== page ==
Sony has set its e-commerce policy, and the company is initially siding with brick & mortar dealers who have e-commerce sites versus e-commerce-only retailers.
In addition, Sony is considering sales of its audio/video products to consumers using its web site, but a decision on that won’t be reached for the next couple of weeks.
That’s the word from Tony Piazza, president of Sony Consumer Sales, who told TWICE last week that the company is “rolling out the policy now to retailers during one-on-one meetings.”
At press time, Sony said it has not officially signed any retailers to the new program, and Piazza did not want to estimate how many dealers will be online by the fourth quarter.
Circuit City currently sells Sony product on its web site through a special agreement, but consumers must pick up those purchases at the store.
The Sony executive explained that retailers who want to sell through their web sites would have to sign “separate [dealer] agreements just for the Internet. There are customer service agreements involved, by product category. For instance, the customer requirements for a Walkman are far different than for a big-screen TV.”
“We will have to qualify retailers,” he added, “and not everyone that applies will be approved. We must be selective and see how it goes.”
Piazza would not discuss an issue that concerns many manufacturing executives regarding the web, namely price erosion, and how it is addressed by Sony’s Internet dealer agreement. But the Sony executive did acknowledge that “there is a concern about Internet sales by all manufacturers: How do you present value-added merchandise effectively? We believe that [for value-added products] it should be face-to-face, but generation-Xers are more frequent users and are used to the web, while baby boomers are more cautious.”
Commenting on Sony’s e-commerce philosophy, he suggested that it is flexible, and “we will be managing our e-commerce business closely. As it evolves, we will change.”
The most visible of all e-commerce sites, Amazon.com, entered the CE market this summer with transshipped Sony product – a move that troubled the manufacturer, to say the least. When asked if Amazon might eventually be allowed to become an authorized dealer, Piazza was diplomatic, and said, “We won’t close the door on them, however, we won’t open it prematurely either. Cyberspace is really another geographic territory. When you enter more markets it becomes tougher to make a profit.” However, e-commerce “provides a great opportunity, [and] if you are in the consumer electronics business you have to be there.”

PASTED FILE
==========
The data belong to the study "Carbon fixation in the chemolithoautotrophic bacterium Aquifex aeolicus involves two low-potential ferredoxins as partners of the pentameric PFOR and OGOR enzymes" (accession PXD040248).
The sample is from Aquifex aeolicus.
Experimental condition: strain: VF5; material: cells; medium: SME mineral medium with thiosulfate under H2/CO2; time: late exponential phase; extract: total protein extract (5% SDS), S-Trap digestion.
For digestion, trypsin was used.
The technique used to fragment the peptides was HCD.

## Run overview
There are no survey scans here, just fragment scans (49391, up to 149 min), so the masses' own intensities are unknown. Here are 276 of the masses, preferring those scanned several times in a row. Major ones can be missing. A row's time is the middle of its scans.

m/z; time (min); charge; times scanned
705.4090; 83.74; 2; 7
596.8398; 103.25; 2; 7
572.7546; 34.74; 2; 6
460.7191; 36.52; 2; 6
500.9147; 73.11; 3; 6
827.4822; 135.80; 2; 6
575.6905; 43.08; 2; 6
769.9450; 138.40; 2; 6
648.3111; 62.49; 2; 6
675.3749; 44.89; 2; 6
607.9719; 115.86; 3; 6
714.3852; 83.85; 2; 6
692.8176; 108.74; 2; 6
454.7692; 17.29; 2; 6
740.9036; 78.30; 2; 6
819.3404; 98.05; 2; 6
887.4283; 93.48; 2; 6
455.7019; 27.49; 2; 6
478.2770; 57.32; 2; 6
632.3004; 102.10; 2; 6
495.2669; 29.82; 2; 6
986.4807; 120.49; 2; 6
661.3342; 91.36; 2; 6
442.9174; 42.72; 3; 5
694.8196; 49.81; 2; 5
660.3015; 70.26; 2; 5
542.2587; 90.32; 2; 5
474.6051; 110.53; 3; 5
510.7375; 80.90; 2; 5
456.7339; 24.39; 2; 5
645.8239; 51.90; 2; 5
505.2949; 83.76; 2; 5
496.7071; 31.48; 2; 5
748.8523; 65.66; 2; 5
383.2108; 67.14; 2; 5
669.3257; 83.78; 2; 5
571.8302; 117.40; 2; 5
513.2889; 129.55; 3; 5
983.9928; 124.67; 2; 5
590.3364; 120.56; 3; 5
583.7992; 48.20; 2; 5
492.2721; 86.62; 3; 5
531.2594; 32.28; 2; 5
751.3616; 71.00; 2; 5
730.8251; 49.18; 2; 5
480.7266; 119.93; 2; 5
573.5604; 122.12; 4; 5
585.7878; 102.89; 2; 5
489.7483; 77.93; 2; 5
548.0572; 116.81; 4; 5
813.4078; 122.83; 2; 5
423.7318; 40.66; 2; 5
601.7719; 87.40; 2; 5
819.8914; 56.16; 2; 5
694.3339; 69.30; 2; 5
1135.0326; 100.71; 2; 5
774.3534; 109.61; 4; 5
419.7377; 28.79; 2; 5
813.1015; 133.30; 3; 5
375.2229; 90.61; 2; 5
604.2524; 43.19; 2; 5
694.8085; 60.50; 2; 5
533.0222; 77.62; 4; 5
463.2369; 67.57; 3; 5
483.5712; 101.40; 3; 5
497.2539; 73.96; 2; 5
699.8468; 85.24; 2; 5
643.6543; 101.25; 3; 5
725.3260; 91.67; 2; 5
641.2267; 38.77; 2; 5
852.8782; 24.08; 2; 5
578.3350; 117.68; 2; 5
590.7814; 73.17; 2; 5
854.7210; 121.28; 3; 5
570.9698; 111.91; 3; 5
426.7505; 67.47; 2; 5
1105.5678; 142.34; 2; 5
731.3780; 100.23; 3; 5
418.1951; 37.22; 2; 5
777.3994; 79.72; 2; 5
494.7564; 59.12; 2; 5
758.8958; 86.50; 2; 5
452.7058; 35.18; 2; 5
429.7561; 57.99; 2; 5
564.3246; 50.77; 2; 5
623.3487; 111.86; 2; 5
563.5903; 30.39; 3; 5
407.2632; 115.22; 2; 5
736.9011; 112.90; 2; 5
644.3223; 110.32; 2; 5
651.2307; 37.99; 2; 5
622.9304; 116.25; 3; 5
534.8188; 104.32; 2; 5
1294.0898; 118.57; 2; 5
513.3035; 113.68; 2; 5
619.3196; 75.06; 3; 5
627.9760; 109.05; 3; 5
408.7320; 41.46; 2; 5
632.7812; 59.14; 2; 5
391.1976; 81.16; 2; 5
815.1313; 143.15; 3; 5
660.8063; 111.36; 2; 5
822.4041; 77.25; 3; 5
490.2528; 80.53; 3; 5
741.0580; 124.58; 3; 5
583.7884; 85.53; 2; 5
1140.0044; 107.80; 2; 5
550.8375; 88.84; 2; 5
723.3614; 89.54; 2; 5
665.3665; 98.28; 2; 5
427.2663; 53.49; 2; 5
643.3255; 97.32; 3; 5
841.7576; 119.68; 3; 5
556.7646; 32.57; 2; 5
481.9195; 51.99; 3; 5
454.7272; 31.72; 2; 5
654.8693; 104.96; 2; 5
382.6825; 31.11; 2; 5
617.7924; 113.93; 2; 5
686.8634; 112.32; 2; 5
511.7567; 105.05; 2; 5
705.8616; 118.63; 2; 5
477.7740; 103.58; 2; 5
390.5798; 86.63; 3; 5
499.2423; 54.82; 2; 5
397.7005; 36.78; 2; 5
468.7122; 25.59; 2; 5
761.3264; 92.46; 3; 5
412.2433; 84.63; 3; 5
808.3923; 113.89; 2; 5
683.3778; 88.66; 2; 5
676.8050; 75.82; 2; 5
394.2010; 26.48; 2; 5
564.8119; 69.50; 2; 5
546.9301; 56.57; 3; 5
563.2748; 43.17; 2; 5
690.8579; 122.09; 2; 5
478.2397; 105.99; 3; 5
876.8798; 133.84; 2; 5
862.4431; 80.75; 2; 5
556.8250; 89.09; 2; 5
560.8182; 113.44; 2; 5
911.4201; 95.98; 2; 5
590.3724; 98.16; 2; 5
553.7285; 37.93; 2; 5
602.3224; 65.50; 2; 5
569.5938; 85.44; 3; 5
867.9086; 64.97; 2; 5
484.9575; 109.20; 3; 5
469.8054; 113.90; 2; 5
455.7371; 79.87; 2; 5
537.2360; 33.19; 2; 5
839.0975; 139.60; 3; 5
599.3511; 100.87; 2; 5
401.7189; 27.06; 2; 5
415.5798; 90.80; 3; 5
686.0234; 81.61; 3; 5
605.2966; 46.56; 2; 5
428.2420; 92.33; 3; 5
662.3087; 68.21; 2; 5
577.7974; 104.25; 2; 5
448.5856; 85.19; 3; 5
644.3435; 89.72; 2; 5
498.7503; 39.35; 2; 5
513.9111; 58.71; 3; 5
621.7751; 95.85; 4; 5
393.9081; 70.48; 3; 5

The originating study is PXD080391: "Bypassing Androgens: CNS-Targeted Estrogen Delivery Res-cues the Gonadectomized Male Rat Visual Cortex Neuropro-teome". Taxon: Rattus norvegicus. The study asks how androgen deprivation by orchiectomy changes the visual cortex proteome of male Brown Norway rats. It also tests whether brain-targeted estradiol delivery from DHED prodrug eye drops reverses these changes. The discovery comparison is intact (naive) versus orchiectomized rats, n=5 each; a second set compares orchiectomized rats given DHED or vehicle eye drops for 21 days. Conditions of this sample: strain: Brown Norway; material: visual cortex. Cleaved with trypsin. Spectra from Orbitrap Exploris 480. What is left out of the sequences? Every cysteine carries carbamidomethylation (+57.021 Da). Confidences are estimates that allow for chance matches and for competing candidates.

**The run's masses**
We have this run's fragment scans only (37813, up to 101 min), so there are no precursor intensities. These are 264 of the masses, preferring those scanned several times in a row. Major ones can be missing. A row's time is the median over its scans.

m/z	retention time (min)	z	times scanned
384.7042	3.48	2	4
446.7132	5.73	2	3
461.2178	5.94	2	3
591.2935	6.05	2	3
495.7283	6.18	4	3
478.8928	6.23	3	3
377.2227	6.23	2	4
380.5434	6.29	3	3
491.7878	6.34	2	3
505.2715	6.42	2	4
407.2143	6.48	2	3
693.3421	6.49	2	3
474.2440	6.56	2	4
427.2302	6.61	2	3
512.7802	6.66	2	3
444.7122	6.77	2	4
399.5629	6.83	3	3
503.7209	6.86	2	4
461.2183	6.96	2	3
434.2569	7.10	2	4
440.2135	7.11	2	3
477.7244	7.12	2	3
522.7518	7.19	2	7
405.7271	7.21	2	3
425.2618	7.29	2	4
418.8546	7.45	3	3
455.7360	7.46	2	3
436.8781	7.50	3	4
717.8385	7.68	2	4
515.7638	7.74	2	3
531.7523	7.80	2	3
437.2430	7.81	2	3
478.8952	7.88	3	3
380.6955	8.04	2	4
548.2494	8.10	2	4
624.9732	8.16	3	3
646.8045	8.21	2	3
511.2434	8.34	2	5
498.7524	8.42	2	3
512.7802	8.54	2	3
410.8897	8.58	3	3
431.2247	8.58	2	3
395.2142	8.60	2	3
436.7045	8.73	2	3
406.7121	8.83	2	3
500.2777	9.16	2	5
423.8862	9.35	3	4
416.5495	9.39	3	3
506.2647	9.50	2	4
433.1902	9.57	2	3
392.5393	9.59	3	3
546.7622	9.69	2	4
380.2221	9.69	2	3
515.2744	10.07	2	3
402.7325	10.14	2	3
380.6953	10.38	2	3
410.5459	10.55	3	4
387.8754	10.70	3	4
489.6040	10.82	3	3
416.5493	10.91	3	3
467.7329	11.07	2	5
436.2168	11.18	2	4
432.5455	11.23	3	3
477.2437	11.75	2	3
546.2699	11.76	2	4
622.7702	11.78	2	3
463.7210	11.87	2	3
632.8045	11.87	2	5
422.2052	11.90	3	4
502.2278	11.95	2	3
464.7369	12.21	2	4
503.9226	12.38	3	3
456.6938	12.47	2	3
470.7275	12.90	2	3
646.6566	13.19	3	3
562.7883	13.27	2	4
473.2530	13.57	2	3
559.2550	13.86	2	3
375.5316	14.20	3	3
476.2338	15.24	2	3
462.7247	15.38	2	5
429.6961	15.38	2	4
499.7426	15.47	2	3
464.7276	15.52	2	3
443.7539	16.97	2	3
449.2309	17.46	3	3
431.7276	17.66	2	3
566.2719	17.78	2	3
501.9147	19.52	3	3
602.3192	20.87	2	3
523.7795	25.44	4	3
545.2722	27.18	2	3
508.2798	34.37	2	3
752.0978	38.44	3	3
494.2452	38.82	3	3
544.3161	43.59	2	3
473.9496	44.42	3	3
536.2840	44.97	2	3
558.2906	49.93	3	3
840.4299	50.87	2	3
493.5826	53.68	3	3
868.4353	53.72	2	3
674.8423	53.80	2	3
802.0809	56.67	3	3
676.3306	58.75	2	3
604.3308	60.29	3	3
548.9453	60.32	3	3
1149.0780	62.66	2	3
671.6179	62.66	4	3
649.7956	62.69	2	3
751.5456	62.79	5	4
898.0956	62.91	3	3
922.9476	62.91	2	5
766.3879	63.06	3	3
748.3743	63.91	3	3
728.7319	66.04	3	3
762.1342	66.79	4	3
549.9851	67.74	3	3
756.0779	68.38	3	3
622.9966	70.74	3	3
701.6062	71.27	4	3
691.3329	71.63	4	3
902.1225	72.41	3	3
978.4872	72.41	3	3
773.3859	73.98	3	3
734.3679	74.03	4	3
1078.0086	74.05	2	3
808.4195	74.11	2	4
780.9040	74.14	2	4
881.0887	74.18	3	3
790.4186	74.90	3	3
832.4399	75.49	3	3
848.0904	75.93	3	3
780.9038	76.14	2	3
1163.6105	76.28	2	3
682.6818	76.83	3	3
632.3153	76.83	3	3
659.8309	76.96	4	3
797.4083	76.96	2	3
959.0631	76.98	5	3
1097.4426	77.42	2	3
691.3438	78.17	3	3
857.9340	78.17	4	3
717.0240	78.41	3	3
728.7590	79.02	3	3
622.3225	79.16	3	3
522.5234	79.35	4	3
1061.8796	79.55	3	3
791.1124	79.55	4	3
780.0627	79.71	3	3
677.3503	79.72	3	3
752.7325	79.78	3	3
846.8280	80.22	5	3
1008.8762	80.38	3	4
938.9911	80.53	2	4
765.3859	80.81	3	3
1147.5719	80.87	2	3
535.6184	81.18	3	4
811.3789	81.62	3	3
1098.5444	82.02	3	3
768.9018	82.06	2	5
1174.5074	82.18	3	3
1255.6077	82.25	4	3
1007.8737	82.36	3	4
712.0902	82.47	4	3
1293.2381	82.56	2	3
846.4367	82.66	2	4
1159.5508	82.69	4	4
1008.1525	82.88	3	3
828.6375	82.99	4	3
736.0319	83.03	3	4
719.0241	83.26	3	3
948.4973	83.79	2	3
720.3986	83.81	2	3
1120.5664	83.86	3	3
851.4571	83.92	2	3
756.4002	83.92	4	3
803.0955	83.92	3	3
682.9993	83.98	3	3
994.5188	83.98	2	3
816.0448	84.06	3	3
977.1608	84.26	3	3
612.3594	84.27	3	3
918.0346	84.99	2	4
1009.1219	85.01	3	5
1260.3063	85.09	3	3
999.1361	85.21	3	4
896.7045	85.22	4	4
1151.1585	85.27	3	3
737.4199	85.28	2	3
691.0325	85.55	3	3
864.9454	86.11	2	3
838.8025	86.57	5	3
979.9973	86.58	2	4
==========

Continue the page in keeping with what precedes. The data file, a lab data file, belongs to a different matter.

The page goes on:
When asked who might win the battle between brick & mortar retailers with web sites and e-commerce-only dealers, Piazza outlined the positions of each side: “Several brick & mortar retailers feel they have a strategic advantage because they know the CE industry. The e-commerce retailers feel they are the only ones who know the web, so they feel they have the advantage. My point of view is that we are in the initial stages of e-commerce with CE products. In order to be successful you will need knowledge of e-commerce and knowledge of the CE business. You can’t rely solely on one or the other.”
Concerning a possible decision by Sony to sell CE products directly to consumers via its web site, Piazza noted that “we currently sell our Vaio PC line on the site. We are reviewing CE sales. If we do, we could monitor the development of e-commerce and sell to those consumers” who are comfortable with web sales.
Piazza also commented on fourth-quarter sales at retail, saying, “The business looks strong. The hottest category is DVD, which is on fire, there will be industry shortages. Digital cameras, due to the popularity of the web, will be hot. Our Mavica line has been particularly strong. Big-screen TV sales are also strong.”
Finally, he noted that due to the popularity of DVD, “Pro Logic receivers sales are hot and will remain so for the rest of the year.”